In addition to the war, the pandemic and rising interest rates, China is facing a downturn in its real estate sector, and the Brazilian economy could be damaged by political turmoil related to the upcoming election, she said.
New data shows China’s economic growth and retail sales are slowing as the government imposes sweeping lockdowns to eradicate the coronavirus. As of April 11, 87 of China’s 100 largest cities had imposed some form of movement restrictions, according to Gavekal Dragonomics, an economic research firm.
The restrictions are again disrupting global supply chains for electronics, auto parts and other goods, and dampening Chinese imports of oil, food and consumer goods. China is the world’s largest oil importer, and cooling demand there caused the International Energy Agency last week to lower its forecasts for oil demand growth this year to 1.9 million barrels per day, against an increase of 5.6 million barrels per day last year.
The Russian invasion of Ukraine and the sanctions imposed to punish Moscow also threaten to plunge European economies into recession. Last week, forecasters from Germany’s top economic institutions predicted that a complete European ban on Russian energy imports would cause German production to contract by 2.2 percent next year and push inflation to 7.3 percent, a record for post-war Germany.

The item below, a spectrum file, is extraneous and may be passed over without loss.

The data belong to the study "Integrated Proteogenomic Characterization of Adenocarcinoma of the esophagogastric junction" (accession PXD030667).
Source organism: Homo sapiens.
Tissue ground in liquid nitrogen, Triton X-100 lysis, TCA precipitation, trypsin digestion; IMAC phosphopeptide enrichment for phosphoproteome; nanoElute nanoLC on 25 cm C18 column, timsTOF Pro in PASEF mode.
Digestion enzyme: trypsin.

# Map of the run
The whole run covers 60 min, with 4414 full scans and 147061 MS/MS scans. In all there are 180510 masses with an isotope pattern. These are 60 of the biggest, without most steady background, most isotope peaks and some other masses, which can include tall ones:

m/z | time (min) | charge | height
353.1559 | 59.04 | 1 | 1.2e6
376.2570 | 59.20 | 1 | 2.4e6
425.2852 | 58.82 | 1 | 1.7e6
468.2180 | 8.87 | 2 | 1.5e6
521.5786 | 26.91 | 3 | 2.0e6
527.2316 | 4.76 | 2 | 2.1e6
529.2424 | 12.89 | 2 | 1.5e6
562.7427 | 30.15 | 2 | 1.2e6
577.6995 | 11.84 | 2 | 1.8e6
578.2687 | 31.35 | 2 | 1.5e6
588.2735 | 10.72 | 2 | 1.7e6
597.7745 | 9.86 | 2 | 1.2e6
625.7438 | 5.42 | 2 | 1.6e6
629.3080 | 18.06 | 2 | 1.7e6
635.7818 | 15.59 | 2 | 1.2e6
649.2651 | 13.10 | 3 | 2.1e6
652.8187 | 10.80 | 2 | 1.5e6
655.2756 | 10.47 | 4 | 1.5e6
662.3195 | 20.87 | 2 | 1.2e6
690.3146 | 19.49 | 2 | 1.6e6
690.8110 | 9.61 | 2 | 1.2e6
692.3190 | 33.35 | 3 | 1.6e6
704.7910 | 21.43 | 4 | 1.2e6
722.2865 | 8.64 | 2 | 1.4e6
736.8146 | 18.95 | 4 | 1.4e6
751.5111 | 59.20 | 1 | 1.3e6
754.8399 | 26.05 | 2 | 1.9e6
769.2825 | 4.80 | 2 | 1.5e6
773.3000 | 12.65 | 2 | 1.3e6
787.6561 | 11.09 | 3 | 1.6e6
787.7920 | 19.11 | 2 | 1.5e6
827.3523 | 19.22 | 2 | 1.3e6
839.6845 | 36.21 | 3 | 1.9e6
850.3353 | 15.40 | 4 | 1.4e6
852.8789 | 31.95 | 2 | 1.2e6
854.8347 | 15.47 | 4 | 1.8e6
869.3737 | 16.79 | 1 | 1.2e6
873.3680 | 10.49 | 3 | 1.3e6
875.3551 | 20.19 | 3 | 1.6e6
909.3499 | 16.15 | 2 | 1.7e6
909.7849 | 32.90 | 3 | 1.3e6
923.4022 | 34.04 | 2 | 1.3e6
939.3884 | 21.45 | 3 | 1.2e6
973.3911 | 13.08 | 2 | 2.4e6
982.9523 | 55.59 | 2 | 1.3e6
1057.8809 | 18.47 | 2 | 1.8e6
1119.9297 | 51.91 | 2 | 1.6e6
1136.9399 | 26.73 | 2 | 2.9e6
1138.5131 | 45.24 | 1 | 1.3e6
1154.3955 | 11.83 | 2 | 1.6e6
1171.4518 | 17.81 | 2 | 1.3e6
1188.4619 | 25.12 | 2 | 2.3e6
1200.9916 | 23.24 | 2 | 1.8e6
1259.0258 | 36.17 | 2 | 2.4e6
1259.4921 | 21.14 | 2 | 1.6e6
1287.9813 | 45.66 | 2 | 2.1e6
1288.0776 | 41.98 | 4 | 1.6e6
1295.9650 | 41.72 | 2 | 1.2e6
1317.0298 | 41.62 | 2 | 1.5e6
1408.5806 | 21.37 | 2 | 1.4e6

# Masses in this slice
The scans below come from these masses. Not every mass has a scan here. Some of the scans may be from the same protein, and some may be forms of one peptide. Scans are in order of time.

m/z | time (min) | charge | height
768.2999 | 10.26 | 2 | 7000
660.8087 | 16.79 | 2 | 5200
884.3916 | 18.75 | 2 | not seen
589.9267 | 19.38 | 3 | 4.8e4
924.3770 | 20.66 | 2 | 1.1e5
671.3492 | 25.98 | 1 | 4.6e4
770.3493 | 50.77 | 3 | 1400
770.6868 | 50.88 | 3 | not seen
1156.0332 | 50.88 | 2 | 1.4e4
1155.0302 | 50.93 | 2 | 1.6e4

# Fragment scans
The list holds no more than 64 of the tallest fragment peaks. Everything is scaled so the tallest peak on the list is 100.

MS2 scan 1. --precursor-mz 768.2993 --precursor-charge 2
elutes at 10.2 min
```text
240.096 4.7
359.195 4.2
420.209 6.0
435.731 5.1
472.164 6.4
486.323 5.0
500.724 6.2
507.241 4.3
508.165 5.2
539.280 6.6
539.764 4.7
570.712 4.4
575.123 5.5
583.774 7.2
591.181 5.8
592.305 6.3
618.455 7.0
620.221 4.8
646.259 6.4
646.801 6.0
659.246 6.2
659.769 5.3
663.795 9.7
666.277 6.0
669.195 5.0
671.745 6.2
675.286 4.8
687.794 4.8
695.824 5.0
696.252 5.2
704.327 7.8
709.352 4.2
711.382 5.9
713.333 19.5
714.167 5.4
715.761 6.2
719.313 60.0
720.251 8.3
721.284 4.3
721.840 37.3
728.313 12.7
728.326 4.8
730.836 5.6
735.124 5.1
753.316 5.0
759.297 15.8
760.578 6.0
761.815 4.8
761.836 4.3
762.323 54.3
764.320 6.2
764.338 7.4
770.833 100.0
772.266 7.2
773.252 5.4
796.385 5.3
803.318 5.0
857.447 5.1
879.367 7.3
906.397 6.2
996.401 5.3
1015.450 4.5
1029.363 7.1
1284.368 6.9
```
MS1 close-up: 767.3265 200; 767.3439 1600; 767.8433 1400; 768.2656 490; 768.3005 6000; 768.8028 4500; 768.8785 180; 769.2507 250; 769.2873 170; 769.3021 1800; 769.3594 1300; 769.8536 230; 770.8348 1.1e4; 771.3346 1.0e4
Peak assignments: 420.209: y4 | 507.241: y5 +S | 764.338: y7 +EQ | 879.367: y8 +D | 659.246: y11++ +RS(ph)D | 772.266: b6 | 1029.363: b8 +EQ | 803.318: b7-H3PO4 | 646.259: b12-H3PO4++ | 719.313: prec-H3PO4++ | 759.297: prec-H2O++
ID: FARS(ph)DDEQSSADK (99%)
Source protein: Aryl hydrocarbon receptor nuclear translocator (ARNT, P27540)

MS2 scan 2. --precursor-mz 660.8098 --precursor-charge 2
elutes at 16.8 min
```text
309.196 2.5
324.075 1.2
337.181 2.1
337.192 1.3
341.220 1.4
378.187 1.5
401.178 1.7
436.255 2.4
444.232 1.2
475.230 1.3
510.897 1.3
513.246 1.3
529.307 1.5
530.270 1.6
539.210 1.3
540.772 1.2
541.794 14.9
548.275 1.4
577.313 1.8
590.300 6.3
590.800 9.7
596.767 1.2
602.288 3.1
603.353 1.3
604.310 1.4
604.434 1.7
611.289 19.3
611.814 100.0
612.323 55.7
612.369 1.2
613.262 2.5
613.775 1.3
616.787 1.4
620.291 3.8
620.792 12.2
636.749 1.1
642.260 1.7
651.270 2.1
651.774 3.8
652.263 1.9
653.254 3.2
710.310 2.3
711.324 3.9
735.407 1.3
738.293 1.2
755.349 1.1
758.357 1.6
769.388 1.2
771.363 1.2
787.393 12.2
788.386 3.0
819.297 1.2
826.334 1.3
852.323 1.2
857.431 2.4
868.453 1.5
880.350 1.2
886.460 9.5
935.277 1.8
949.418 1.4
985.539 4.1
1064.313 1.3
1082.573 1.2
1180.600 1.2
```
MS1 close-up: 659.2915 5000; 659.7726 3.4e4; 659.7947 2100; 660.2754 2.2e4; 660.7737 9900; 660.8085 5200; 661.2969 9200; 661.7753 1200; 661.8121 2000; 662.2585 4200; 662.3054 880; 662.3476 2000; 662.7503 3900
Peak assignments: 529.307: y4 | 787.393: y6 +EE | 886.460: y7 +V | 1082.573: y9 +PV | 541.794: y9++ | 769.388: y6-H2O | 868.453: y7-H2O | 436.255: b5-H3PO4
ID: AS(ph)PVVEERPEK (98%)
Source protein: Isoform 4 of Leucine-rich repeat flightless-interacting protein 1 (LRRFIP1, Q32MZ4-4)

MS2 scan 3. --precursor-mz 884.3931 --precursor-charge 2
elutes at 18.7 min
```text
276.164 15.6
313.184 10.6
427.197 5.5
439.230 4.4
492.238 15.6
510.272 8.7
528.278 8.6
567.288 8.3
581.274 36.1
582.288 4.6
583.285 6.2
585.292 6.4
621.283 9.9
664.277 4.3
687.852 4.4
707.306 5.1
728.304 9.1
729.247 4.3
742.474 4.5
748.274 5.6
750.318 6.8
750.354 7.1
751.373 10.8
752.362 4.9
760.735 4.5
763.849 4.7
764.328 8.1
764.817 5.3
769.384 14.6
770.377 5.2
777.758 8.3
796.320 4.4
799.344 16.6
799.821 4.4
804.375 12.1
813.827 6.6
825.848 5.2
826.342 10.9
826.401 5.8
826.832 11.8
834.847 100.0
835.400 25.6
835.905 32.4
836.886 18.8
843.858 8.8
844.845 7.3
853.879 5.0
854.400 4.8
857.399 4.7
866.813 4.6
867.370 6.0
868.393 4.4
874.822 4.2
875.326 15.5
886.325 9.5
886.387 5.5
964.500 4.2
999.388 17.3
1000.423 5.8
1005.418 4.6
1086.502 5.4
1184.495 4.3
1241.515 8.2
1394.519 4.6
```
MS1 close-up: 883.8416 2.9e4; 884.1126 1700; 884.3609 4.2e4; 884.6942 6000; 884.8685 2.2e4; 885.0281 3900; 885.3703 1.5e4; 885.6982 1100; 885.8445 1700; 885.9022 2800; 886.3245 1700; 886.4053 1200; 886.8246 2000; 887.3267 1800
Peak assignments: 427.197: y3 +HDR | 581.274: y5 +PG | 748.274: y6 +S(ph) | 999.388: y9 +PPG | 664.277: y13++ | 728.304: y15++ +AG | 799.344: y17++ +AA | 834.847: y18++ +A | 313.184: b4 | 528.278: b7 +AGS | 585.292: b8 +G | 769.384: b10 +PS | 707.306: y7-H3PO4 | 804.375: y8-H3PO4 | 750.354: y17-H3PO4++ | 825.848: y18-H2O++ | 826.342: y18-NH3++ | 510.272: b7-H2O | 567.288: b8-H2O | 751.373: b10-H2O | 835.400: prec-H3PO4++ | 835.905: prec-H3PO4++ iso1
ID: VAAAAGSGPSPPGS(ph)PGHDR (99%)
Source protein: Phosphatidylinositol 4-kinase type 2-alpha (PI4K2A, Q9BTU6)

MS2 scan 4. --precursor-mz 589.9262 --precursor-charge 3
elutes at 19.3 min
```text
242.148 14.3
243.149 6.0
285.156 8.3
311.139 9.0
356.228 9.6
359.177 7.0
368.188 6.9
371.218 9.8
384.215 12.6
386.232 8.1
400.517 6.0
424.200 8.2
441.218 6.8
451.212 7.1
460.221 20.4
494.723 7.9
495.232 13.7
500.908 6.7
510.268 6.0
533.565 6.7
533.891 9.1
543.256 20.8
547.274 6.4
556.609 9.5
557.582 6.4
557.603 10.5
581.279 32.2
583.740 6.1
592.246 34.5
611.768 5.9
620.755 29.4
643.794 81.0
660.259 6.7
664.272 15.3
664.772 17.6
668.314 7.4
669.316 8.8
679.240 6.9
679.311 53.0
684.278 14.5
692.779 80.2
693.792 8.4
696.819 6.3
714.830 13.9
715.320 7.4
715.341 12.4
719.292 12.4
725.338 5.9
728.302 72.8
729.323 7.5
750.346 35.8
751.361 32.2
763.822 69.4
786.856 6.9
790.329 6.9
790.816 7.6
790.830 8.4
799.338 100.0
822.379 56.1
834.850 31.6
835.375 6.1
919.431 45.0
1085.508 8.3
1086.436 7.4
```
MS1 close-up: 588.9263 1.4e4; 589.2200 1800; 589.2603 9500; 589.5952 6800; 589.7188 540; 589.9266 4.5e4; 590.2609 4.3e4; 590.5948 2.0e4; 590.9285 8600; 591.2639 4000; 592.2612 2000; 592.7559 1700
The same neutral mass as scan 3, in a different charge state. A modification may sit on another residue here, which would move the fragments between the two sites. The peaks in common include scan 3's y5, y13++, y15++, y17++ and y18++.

World trade growth is also expected to slow this year. The World Trade Organization expects global trade volumes to increase by 3 percent this year, compared to a previous forecast of 4.7 percent. But depending on how the pandemic and war unfold, trade growth could be as low as 0.5 percent or as high as 5.5 percent, Ngozi Okonjo-Iweala, the organization’s director-general, said at a meeting on Tuesday. press conference.
The group predicted that world trade growth would recover to 3.4 percent next year, although those estimates are also subject to change.
dr. Okonjo-Iweala said the war prevented the organization’s economists from collecting important data on economic output, forcing them to rely on internal simulations of sanctions against Russia, the destruction of Ukraine’s infrastructure and the wider erosion of the economy. trust of businesses and consumers. would affect global growth, she said.